Patellar Tendon Graft For ACL Tears – The Pros and Cons
The anterior cruciate ligament, commonly referred to as the ACL, is a significant component in maintaining stabilization in the knee. Unfortunately, it’s also a ligament that is often injured, especially in athletes. But, even if you are not an athlete, you are still prone to an ACL injury on the job, or even at home with a slip and fall.
When this injury occurs, it’s quite common to face reconstructive surgery to restore the knee and gain back normal function for even everyday basic activities.
Fortunately, within the past decade or more, technology and modern medicine have improved surgical techniques, which not only help with the results, but also the recovery. If facing ACL reconstruction, you will most likely be considered for a graft. While there is more than one type, this article is going to focus on the patellar tendon graft, especially the pros and cons.
So, just what is a patellar tendon graft?
What is a Patellar Tendon Graft?
An option for ACL reconstruction is a patellar tendon graft. This is when the graft is garnered from an anterior (front) incision on your knee. The graft is actually taken around 10mm into the patellar tendon, which is about the middle third portion.
Small segments of bone are also taken from the tibia, as well as the patella, giving this type of graft tiny bone plugs on both ends.
However, as with any surgery, there are both pros and cons to consider before having it done.
The Pros and Cons of a Patellar Tendon Graft
One of the biggest advantages is that many physicians and surgeons prefer to recommend the patellar tendon graft, because it is the closest to resembling the torn anterior cruciate ligament (ACL). The length of both the ACL and the patellar tendon are similar.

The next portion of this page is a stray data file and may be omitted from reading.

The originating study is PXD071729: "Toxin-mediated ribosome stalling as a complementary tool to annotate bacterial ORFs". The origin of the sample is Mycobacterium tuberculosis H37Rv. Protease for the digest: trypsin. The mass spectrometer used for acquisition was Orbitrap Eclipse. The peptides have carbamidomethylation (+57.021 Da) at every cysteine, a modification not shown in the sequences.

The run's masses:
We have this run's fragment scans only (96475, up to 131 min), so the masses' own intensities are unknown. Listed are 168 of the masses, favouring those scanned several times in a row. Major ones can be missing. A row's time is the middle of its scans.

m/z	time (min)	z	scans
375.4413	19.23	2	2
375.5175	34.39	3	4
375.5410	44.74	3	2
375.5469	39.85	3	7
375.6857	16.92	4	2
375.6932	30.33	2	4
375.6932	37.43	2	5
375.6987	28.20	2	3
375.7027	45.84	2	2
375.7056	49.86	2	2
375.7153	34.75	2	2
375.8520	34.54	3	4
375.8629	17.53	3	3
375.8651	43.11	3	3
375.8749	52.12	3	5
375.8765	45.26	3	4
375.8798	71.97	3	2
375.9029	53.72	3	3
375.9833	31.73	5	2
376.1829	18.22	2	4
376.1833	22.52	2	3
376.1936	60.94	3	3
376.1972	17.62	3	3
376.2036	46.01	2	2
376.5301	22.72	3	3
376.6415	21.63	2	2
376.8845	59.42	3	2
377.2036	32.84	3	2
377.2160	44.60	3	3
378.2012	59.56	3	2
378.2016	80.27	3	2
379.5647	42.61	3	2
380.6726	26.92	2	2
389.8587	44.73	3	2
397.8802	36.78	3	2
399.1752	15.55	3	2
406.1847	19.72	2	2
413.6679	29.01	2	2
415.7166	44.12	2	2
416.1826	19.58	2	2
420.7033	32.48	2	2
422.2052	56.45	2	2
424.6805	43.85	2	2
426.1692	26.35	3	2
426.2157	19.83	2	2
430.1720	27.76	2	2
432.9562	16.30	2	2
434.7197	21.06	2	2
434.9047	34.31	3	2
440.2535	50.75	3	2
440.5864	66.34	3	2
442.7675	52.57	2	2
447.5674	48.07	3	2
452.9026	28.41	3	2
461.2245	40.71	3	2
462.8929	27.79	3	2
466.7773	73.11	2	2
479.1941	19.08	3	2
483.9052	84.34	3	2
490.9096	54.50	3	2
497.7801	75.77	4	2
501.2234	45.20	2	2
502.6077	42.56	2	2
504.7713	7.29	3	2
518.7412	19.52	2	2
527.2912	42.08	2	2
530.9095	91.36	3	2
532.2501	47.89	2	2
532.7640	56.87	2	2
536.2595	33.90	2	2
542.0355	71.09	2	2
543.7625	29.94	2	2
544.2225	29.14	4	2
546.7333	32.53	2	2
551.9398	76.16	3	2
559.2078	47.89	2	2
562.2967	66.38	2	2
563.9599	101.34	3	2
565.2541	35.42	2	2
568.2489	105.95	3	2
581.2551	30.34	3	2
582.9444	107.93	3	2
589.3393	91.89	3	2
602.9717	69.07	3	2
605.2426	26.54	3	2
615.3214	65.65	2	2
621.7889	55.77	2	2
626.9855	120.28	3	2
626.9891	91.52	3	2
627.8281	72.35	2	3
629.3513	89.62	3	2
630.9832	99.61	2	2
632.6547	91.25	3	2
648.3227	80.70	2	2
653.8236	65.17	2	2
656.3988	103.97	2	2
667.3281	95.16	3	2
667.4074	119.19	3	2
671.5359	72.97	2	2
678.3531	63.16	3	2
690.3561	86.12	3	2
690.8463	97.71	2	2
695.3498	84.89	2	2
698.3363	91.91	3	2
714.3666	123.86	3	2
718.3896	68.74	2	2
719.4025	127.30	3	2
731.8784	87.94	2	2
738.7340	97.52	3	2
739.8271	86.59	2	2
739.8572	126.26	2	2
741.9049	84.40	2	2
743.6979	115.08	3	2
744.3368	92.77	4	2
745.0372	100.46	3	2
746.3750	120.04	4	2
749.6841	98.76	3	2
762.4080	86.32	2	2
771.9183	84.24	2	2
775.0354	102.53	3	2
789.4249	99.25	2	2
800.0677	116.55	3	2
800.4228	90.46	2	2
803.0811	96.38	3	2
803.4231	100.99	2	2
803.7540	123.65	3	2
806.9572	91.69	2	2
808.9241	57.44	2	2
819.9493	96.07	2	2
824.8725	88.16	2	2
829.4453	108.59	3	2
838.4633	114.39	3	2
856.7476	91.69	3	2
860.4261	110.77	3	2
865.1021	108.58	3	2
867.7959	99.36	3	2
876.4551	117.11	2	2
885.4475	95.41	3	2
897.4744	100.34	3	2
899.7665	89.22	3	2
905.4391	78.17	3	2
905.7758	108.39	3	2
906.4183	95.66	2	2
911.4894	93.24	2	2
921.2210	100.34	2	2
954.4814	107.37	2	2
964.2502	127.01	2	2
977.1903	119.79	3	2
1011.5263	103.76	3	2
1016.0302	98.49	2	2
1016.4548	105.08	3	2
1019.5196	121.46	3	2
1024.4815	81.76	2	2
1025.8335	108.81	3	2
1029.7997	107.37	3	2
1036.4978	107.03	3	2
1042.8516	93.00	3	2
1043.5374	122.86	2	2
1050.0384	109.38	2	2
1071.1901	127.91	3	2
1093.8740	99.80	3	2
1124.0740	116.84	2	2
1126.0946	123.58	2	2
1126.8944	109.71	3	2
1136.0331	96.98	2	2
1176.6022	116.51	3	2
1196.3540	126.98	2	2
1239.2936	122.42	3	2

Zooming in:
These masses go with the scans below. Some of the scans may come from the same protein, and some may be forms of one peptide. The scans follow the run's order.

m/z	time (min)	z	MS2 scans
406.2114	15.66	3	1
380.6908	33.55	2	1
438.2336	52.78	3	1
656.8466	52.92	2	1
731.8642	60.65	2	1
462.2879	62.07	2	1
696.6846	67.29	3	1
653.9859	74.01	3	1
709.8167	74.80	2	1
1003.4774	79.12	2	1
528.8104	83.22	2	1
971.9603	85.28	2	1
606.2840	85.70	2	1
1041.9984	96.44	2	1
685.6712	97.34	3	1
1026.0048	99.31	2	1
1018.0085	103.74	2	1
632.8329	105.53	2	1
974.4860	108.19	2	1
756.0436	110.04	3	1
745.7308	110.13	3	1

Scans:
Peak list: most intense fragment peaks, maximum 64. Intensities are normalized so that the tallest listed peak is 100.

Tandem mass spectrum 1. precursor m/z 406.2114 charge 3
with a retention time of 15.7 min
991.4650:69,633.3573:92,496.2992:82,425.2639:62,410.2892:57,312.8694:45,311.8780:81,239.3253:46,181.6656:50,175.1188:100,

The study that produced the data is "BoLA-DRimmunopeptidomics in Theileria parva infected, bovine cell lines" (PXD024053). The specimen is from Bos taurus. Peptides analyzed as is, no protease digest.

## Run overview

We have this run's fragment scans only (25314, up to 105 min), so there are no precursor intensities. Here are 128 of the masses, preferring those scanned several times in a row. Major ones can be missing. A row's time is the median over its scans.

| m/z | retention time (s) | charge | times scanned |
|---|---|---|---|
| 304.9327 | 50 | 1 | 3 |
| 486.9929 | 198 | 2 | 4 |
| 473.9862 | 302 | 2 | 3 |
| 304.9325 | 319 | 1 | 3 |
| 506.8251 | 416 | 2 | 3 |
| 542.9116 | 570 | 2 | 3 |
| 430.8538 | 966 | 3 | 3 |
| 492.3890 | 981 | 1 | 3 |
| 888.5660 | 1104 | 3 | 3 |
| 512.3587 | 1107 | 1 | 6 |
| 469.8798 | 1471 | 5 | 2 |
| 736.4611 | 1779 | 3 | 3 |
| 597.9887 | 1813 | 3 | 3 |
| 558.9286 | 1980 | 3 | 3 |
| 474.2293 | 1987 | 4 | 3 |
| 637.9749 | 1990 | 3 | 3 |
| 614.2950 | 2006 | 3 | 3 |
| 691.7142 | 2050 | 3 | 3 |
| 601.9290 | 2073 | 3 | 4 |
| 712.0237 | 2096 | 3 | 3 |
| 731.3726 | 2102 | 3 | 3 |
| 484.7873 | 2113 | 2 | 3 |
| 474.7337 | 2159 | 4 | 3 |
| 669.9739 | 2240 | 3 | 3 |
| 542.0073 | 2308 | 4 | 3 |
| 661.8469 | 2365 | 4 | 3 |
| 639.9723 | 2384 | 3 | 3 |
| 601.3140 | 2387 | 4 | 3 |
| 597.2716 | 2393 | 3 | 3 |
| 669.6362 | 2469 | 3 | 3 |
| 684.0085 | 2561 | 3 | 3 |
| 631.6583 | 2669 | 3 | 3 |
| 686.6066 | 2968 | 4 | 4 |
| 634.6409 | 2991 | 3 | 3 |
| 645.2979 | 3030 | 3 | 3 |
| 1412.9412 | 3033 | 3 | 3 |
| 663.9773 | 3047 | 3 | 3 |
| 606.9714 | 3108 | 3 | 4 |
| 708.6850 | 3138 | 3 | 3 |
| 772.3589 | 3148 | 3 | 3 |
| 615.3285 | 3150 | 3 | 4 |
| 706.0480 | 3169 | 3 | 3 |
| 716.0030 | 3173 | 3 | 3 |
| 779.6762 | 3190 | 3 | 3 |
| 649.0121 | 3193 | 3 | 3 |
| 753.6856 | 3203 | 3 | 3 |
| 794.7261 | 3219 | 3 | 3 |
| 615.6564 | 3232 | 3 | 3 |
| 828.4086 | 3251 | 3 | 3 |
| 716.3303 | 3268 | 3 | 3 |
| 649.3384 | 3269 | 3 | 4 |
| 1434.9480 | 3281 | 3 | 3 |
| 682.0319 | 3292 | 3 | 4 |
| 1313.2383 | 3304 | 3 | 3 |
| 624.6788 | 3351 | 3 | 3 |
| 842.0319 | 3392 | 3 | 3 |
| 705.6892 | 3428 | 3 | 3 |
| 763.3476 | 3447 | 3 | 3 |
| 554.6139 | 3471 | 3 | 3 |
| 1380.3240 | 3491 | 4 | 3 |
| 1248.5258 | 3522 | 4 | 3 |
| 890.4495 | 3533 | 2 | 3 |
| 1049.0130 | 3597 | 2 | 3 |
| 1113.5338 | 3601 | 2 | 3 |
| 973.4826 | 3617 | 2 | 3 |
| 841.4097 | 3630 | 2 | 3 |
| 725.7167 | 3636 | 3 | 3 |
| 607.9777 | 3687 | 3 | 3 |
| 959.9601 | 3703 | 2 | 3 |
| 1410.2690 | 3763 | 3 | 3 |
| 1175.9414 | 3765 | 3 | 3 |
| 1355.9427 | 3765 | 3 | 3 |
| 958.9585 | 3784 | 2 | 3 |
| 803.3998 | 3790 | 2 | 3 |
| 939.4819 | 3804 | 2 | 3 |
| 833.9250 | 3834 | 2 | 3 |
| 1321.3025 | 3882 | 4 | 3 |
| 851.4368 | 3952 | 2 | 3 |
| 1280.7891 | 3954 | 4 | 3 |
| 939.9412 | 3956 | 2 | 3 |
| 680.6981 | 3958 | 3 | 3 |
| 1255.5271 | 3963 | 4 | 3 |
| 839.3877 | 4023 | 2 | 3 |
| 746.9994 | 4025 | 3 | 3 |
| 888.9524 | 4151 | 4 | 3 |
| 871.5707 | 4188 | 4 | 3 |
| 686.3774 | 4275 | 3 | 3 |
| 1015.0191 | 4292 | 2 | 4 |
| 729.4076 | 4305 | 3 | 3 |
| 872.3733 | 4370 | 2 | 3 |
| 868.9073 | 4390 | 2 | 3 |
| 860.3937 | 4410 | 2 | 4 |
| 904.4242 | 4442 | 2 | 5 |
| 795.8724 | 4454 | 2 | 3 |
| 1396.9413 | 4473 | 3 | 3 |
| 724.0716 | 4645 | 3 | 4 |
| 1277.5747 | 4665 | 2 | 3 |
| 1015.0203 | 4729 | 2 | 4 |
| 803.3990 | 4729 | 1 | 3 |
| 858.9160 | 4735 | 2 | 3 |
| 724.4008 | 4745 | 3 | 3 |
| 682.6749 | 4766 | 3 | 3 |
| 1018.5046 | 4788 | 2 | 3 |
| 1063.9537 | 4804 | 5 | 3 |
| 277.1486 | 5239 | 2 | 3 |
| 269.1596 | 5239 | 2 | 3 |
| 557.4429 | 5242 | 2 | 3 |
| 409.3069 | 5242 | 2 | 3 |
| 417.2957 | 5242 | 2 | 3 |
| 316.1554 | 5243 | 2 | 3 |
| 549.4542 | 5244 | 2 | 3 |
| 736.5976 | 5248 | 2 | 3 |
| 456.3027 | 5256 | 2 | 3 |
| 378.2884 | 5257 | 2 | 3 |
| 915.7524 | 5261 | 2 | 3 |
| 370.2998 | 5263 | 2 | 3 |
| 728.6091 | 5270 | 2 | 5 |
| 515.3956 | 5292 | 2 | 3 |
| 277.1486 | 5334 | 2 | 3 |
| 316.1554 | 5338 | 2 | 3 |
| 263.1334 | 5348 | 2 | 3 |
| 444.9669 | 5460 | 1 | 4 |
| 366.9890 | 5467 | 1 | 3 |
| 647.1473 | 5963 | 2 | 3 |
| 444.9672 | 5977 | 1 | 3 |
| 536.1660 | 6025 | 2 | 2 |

Also, the bone segments on the end of the graft can be placed right on the bone itself, where the ACL is attached to the bone, making it a bone-to-bone healing process…and considered to be one of the strongest healing methods available.
Now, of course there are also a couple of disadvantages to mention as well. First, due to the segment of bone that is removed from the kneecap during the graft surgery, as well as approximately 1/3 of the tendon, there is a slight weakening of both bone and tendon. Unfortunately, this could lead to a higher risk of patellar fractures or a patellar tendon tear, following your surgery.
In addition, one of the chief complaints stemming from the patellar tendon graft is pain located in the front of the knee. You can expect pain with most surgeries, sure. But, it’s not uncommon to hear patients complain about pain in their knee, especially while kneeling, even a few years after recovery.
If you are experiencing an ACL injury, check with your physician to see what your options are, and which one would be best for your individual situation.